On 25th March 1917 Jack became a war hero by leading a patrol in No Man’s Land and capturing a prisoner and, for setting an outstanding example, he was awarded the Military Cross, the citation for it reads: For conspicuous gallantry and devotion to duty. He handled his platoon with great courage and skill, reached his objective under the most trying conditions and captured a prisoner. He set a splendid example throughout.

Jack was tragically killed at Oppy Wood in northern France on 3 May 1917 ina show of extreme bravery to try and save the lives of the men of his platoon as they were held down by heavy machine-gun fire, for his bravery and self-sacrifice he was posthumously awarded the Victoria Cross, the citation for this award says:

For the most conspicuous bravery and self-sacrifice in an attack. Owing to darkness and to smoke from the enemy barrage and from our own, and to the fact that our objective was in a dark wood, it was impossible to see when our barrage had lifted off the enemy front line. Nevertheless 2nd lieutenant John Harrison led his company against the enemy trench and under heavy rifle and machine-gun fire, but was repulsed. Re-organising his command as best he could in No Man’s Land, he again attacked in darkness, under heavy fire, but with no success. Then turning round, this gallant officer single-handed made a dash at the machine-gun hoping to knock-out the gun and so save the lives of many of his company. His self-sacrifice and absolute disregard of danger was an inspiring example to all. He is reported missing; presumed dead.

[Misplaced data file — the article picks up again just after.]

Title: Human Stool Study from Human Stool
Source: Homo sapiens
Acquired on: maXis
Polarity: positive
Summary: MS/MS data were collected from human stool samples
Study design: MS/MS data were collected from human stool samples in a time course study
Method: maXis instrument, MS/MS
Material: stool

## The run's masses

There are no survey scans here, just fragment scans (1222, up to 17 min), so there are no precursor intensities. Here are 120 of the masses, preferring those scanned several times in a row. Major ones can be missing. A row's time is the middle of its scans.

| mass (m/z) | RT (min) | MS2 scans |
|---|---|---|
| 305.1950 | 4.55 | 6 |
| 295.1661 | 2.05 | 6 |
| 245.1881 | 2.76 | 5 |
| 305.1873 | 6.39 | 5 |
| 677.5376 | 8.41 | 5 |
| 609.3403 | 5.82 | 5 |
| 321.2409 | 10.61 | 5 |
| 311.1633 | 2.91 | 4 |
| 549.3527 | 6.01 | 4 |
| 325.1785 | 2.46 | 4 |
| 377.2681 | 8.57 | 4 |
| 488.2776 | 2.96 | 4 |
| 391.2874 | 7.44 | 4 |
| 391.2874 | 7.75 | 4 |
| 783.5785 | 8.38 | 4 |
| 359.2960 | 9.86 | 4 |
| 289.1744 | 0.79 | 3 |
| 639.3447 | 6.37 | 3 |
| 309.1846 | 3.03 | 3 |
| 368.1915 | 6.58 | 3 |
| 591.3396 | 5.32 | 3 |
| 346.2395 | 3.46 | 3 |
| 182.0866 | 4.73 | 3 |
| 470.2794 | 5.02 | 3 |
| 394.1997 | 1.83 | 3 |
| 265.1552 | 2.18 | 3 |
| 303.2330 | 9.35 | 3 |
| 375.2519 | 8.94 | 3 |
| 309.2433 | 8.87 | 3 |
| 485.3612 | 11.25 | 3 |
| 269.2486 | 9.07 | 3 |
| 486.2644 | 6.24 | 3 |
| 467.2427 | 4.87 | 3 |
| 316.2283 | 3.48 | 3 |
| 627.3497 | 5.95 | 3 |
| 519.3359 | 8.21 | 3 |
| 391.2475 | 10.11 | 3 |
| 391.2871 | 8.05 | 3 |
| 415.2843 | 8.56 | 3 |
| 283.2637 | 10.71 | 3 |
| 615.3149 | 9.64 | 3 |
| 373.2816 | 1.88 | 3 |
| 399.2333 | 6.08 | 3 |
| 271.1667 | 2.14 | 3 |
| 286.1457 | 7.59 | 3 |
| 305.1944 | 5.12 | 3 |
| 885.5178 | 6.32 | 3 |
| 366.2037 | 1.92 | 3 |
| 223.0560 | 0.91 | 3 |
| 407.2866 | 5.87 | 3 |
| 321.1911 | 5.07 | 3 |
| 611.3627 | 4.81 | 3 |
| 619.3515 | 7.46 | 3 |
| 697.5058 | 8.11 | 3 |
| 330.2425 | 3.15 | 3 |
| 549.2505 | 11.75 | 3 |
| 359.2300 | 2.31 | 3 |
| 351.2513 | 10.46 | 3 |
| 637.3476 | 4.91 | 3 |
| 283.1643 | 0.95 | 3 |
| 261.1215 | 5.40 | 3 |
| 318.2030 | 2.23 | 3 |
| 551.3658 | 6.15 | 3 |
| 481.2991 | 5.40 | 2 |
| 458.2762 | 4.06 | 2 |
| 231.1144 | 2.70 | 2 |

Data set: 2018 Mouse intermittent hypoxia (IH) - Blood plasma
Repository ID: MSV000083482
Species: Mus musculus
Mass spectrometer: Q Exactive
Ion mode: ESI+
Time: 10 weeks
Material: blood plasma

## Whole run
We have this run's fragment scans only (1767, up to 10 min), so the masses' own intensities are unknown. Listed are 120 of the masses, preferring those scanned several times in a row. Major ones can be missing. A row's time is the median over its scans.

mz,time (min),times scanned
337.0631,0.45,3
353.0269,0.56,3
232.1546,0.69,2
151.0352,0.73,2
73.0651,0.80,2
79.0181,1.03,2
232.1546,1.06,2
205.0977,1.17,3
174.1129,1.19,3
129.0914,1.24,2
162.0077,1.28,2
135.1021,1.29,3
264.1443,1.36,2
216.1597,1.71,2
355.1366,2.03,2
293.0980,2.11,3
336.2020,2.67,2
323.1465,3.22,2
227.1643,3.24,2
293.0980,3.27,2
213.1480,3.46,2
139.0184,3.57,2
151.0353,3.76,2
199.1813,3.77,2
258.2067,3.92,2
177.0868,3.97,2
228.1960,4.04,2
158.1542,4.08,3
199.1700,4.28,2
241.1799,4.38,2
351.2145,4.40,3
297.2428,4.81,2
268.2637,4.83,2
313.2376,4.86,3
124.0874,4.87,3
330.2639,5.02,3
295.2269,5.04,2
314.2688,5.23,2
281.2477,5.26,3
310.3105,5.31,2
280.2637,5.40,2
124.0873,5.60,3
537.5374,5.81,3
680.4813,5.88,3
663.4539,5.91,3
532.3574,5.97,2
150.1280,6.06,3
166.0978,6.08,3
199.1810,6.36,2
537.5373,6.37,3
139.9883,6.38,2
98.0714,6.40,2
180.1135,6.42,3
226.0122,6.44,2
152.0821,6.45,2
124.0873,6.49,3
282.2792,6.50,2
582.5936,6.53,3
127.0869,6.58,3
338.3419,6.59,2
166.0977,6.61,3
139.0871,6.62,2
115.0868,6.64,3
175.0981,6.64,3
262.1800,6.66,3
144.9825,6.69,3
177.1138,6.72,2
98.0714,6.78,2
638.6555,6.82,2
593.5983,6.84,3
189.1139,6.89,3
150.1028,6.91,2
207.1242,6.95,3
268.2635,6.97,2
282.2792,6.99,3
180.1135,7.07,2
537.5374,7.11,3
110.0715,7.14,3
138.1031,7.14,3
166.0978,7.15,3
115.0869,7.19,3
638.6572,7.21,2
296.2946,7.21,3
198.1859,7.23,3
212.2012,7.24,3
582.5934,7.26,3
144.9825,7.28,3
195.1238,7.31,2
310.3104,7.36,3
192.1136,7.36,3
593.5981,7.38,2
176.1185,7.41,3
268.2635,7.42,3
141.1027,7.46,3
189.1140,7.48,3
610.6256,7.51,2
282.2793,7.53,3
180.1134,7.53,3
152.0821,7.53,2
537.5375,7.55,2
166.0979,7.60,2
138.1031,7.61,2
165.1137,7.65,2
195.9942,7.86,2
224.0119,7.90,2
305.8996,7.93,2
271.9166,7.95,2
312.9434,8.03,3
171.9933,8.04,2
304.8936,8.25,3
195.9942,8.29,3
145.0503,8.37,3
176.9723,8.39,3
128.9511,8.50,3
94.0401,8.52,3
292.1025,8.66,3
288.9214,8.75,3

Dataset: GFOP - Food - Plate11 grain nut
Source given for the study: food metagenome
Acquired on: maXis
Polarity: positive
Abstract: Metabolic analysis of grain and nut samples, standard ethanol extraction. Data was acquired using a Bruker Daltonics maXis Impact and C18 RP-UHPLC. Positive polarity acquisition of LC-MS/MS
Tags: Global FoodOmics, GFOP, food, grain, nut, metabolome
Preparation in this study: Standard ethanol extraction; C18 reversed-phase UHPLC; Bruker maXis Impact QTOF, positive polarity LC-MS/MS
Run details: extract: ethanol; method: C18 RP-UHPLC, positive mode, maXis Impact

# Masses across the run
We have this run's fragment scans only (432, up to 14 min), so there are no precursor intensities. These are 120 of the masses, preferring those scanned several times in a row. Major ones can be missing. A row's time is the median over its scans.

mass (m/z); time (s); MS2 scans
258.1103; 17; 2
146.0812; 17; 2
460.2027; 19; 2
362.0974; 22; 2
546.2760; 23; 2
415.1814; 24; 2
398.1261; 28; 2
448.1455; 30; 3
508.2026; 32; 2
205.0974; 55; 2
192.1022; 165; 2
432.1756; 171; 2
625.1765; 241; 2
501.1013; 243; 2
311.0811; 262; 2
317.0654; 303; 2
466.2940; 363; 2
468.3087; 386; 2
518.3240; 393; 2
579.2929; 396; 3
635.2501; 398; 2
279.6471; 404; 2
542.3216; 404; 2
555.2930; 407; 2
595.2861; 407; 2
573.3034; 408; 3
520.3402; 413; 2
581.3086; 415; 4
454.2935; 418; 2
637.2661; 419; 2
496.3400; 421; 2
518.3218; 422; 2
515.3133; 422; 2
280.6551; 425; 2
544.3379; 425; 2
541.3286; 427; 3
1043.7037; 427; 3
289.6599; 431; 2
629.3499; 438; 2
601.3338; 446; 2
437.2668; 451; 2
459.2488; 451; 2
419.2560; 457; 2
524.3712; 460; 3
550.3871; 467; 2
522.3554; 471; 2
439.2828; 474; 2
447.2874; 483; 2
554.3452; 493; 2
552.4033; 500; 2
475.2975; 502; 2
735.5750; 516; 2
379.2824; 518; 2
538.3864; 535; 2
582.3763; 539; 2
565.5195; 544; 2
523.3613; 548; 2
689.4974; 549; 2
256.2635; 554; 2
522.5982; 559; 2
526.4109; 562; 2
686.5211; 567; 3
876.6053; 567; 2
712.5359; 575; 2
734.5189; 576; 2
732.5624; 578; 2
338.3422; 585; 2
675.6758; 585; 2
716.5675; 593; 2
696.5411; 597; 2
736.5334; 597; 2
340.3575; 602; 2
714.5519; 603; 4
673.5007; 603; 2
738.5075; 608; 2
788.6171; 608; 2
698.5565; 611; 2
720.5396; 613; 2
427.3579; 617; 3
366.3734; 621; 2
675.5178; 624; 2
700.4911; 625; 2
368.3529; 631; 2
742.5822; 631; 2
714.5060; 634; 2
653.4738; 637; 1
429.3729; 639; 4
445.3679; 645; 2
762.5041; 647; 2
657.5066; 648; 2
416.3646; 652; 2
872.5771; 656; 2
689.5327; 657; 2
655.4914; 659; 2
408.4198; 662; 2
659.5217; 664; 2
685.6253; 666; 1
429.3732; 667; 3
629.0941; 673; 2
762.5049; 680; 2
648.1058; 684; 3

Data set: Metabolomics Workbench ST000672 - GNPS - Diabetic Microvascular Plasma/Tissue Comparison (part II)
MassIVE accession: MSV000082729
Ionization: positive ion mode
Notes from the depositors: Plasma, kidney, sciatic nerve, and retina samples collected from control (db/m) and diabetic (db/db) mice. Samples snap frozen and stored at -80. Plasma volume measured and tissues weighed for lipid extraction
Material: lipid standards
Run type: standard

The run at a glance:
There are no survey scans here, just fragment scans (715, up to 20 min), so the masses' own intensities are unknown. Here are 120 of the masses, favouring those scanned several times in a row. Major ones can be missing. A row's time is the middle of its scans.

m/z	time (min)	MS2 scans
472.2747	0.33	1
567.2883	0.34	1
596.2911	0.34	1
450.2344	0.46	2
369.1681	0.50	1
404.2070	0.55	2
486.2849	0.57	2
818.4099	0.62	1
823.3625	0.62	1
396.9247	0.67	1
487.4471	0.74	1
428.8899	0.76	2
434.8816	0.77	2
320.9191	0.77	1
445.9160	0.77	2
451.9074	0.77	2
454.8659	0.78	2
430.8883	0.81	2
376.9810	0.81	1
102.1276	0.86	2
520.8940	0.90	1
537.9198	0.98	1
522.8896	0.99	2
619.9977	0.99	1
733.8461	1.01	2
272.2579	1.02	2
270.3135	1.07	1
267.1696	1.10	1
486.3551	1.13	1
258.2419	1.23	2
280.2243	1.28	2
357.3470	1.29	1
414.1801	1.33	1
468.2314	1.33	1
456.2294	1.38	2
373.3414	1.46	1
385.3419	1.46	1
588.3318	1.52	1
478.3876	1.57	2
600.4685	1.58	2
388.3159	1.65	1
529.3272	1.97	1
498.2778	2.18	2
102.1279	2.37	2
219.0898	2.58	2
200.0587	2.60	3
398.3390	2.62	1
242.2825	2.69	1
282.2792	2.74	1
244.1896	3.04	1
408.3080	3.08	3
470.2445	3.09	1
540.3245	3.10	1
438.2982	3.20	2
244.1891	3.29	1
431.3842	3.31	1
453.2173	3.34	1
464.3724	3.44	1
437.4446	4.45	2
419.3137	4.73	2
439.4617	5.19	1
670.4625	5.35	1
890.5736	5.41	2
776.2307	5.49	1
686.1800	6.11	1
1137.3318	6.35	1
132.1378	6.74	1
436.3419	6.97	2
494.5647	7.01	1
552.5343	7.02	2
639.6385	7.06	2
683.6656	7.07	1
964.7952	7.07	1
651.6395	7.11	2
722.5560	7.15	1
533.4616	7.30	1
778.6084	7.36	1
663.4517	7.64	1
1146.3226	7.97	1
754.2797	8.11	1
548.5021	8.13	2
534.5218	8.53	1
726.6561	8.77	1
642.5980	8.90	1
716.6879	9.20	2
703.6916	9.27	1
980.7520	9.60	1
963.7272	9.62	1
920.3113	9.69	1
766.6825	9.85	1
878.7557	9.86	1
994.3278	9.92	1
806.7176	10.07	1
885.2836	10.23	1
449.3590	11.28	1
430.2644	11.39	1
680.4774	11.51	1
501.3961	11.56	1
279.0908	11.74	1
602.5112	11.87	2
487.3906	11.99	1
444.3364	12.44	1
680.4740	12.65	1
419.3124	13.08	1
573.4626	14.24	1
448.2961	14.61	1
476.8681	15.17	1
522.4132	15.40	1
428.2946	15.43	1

There is a memorial to him outside the KC Stadium but some people are now calling for his memory to be honoured in the form of a statue at the Cenotaph in Hull City Centre

wpid-wp-1447186907574.jpeg Jack Harrison 1 Jack Harrison 2

Hull FC Voices Remembrance Service

FC Voices had their Remembrance Service in memory of all Hull FC players, Supporters and other club representatives who have made the ultimate sacrifice over the years fighting for their country at the Jack Harrison Memorial outside the KC Stadium on Saturday morning.

The respectful and deeply dignified ceremony was attended by supporters and representatives of the club including Hull FC Head of Media James Clark.

A band, formed by supporters, played relevant music including Abide With Me and Old Faithful as well as the traditional Last Post and Reveille to start and end a minutes silence which was impeccably observed by all who were present, much unlike the minutes silence which was disgustingly broken by ‘fans’ at the stadium that afternoon when football teams Hull City and Middlesborough played each other.

FC Voices were represented by Lisa Jewitt and Jed Rust among others and Up The Cream editor Dan Tomlinson was also present to see a wreath of poppies laid in front of the memorial dedicated to club legend Jack Harrison who won the Military Cross and, posthumously, the Victoria Cross when laying down his life in Northern France in 1917.